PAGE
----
In the play Cyrano de Bergerac, the title character is traditionally played by a famous actor wearing a giant fake nose to make him seem ugly and unlovable, but in the movie version, Peter Dinklage brings a brand-new level of authenticity to the famous character.
Given his stature, Cyrano feels too self-conscious to tell his life-long friend Roxanne (Haley Bennett) that he's madly in love with her and has been for years. He's convinced she could never love somebody like him and he is destined to love her from afar.
His friendship with Roxanne is tested when she asks him to set her up with his comrade Christian (Kelvin Harrison Jr.). Cyrano obliges, and since Christian is no wordsmith, Cyrano also offers to write love letters to Roxanne on his behalf, even though making her fall for another man hurts him deeply.
This feels like the role Dinklage was born to play. He brings so much more substance and subtext to the character because he deeply understands that feeling of self-consciousness because of his appearance, having a form of dwarfism. It grounds the story and makes it more realistic. Dinklage has a solid singing voice and convincingly acts like the burden of unrequited love is weighing down on him.
He has terrific support from Bennett as the alluring Roxanne, who has an impressive singing voice and is very entertaining, while her scenes with Harrison Jr. provided some much-needed levity. Monica Dolan is also a delight as Roxanne's outspoken lady-in-waiting Marie and Ben Mendelsohn is particularly slimy as the pantomime-style villain de Guiche, who also has his eyes on Roxanne.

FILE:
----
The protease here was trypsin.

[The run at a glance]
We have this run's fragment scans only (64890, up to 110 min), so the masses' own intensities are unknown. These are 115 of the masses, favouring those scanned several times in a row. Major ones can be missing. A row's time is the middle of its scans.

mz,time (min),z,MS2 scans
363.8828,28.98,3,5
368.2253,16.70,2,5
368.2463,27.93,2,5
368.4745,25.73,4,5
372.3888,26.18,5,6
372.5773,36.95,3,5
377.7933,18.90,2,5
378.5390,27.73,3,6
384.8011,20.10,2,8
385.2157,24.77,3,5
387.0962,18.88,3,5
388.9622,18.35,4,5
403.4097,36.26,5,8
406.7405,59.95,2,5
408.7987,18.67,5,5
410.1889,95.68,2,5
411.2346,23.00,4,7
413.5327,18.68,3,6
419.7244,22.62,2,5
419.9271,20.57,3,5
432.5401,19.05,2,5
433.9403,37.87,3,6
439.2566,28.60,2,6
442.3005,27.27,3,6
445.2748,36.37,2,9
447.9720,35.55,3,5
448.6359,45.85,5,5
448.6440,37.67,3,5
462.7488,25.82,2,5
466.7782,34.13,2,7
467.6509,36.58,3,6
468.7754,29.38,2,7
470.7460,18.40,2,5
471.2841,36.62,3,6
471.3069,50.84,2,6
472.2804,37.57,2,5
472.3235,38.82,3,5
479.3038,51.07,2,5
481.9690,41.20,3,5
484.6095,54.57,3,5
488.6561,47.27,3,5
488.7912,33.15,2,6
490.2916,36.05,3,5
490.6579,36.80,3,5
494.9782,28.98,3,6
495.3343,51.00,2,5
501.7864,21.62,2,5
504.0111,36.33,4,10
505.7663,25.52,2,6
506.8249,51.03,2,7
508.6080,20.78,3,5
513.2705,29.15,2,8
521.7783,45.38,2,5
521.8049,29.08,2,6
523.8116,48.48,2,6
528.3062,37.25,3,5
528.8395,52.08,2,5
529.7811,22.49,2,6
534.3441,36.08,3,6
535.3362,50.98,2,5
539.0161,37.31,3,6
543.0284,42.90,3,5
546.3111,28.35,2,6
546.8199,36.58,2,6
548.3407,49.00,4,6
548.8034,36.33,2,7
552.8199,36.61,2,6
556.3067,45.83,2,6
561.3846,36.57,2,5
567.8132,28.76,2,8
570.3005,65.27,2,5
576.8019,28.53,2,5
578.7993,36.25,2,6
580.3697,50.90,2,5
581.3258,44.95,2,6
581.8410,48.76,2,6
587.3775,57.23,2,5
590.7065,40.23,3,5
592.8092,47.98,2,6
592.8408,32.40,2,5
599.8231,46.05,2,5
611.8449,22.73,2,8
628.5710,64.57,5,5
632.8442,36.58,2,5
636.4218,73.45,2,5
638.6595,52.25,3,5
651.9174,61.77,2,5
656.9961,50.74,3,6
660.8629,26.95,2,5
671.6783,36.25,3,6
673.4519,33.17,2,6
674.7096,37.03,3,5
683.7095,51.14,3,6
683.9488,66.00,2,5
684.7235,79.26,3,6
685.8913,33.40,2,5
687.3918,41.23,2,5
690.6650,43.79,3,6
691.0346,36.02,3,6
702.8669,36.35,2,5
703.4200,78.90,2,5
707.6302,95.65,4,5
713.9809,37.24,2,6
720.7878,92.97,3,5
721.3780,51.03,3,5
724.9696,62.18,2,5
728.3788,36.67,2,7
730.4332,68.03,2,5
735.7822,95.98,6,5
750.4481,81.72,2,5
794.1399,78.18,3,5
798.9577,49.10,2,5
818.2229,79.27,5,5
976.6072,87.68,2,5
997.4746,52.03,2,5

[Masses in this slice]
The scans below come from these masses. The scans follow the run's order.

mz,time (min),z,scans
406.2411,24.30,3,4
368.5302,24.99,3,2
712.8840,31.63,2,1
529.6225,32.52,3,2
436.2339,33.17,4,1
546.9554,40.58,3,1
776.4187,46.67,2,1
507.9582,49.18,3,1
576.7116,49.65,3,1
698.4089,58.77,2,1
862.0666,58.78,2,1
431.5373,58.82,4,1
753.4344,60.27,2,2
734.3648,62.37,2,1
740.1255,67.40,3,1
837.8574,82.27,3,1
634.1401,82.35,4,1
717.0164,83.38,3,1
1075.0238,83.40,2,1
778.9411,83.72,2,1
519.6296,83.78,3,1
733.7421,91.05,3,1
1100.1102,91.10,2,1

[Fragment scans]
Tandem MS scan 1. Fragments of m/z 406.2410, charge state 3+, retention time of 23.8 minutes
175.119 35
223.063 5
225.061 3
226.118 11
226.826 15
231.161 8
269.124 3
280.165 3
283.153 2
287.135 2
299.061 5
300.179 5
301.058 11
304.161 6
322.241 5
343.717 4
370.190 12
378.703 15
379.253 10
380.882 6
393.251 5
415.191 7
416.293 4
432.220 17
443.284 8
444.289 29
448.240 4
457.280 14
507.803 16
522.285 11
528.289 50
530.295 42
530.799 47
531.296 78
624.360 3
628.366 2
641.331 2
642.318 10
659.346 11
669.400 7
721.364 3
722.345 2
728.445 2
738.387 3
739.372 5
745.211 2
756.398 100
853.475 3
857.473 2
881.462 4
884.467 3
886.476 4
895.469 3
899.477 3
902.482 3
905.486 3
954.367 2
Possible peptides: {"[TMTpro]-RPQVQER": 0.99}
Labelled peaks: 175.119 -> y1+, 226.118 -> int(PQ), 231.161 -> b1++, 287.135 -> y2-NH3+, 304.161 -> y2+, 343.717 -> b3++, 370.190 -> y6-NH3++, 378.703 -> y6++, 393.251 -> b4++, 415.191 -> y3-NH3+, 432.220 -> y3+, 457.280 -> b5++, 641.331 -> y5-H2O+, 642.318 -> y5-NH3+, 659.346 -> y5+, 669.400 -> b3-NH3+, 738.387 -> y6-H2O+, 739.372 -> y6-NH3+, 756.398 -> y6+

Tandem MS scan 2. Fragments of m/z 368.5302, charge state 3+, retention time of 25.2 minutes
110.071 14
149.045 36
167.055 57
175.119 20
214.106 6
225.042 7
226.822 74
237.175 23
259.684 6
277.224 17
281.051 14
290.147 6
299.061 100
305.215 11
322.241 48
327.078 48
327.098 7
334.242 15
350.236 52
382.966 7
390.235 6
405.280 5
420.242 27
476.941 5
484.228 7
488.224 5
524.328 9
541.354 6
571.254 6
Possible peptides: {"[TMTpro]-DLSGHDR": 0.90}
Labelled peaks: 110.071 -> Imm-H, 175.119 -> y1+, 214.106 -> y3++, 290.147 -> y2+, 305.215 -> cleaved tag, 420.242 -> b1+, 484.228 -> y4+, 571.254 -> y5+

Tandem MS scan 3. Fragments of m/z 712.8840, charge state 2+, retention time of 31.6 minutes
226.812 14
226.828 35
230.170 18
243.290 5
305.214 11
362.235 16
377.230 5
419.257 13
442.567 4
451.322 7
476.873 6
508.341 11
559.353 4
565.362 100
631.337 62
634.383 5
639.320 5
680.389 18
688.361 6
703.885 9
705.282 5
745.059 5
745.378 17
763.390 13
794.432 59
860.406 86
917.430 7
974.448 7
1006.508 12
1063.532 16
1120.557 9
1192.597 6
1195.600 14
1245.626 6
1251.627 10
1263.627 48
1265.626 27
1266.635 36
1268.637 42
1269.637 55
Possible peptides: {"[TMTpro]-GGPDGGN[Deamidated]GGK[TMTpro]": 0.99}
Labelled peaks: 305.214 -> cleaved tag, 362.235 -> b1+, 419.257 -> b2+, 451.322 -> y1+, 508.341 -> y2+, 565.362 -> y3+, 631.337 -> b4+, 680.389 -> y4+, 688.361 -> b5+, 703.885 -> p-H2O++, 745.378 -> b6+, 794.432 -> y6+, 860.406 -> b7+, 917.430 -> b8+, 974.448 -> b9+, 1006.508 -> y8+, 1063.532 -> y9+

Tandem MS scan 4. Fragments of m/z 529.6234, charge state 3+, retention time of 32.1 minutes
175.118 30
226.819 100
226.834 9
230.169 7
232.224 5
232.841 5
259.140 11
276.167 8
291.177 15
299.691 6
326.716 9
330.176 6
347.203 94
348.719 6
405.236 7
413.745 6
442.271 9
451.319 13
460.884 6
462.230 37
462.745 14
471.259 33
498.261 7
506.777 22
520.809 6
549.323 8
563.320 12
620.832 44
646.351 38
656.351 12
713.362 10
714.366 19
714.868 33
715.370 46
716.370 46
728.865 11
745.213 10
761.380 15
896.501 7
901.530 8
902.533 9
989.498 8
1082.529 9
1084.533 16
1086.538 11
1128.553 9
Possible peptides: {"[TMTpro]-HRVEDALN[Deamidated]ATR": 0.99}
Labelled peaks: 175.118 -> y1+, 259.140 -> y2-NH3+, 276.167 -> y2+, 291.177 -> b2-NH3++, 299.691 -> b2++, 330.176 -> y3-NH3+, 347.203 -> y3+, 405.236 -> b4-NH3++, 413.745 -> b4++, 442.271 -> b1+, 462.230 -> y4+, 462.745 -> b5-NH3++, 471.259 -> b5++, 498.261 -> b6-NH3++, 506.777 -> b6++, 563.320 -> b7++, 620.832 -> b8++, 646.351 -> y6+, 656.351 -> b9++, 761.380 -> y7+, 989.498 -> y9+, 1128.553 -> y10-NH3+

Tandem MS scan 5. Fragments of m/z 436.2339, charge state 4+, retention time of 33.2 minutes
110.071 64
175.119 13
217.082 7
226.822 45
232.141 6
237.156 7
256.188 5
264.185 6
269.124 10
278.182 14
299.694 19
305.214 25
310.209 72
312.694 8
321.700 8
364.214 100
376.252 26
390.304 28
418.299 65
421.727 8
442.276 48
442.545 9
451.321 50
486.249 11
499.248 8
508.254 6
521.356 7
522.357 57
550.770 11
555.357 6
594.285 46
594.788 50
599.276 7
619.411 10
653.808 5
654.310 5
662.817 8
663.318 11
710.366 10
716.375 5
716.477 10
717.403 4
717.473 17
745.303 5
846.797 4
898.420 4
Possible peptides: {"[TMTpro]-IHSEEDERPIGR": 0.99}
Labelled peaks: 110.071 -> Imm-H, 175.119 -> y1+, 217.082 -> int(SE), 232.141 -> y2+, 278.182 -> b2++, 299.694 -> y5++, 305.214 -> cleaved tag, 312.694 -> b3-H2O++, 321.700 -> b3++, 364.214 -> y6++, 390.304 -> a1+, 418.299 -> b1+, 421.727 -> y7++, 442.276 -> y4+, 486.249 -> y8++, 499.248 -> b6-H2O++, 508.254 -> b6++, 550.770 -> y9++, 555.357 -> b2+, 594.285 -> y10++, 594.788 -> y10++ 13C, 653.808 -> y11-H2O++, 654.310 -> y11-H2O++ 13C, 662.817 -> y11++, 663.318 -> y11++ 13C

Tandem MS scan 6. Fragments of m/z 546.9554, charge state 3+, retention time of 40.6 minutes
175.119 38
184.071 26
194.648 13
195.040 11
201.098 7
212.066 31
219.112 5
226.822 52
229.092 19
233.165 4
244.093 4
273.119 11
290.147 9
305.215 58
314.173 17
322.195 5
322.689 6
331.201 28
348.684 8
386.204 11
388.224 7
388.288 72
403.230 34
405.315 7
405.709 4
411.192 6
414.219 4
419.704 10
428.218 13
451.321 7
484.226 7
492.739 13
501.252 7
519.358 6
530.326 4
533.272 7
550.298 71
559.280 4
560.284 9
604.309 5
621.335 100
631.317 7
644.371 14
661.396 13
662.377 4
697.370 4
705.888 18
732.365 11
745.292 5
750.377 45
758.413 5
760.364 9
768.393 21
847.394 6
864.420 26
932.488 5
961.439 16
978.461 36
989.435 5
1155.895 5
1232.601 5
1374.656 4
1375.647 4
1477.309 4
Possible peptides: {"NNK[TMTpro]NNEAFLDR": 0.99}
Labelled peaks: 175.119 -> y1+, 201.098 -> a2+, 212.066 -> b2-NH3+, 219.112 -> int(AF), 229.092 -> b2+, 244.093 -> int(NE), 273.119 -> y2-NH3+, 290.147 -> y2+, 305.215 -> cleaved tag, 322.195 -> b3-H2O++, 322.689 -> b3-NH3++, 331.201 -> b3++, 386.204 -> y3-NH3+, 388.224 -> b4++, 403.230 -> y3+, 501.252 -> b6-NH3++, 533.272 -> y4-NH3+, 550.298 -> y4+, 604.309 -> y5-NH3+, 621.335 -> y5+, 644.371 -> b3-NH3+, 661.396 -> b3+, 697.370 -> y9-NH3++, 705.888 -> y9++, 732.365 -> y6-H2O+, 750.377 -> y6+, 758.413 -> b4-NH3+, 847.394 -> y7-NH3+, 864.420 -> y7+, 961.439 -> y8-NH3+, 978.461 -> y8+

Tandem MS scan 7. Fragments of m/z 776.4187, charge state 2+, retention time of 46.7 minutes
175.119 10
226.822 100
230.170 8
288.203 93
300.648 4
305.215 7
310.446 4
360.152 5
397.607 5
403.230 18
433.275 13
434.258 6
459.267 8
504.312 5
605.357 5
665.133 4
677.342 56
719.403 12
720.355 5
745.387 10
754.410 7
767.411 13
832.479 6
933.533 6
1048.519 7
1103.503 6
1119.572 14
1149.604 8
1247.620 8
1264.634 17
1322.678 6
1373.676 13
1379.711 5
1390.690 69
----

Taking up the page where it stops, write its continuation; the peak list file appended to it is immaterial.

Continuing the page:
Don't go into Cyrano expecting catchy, crowd-pleasing numbers like you'd find in musicals such as In the Heights and West Side Story. The songs are designed to push the story forward, not to get the audience singing along and tapping their feet, and the musical sequences generally just feature the stars singing their feelings with some stylised movements.
The trailer for Cyrano made it seem rather stuffy and boring but it's far more entertaining than it lets on and the leads make it very engaging. Also, the costume and production design are gorgeous and Seamus McGarvey's cinematography is stunning.
To manage your expectations, it is best to think of it as a romantic period drama with the occasional song than a full-on musical.
In cinemas Friday 25th February.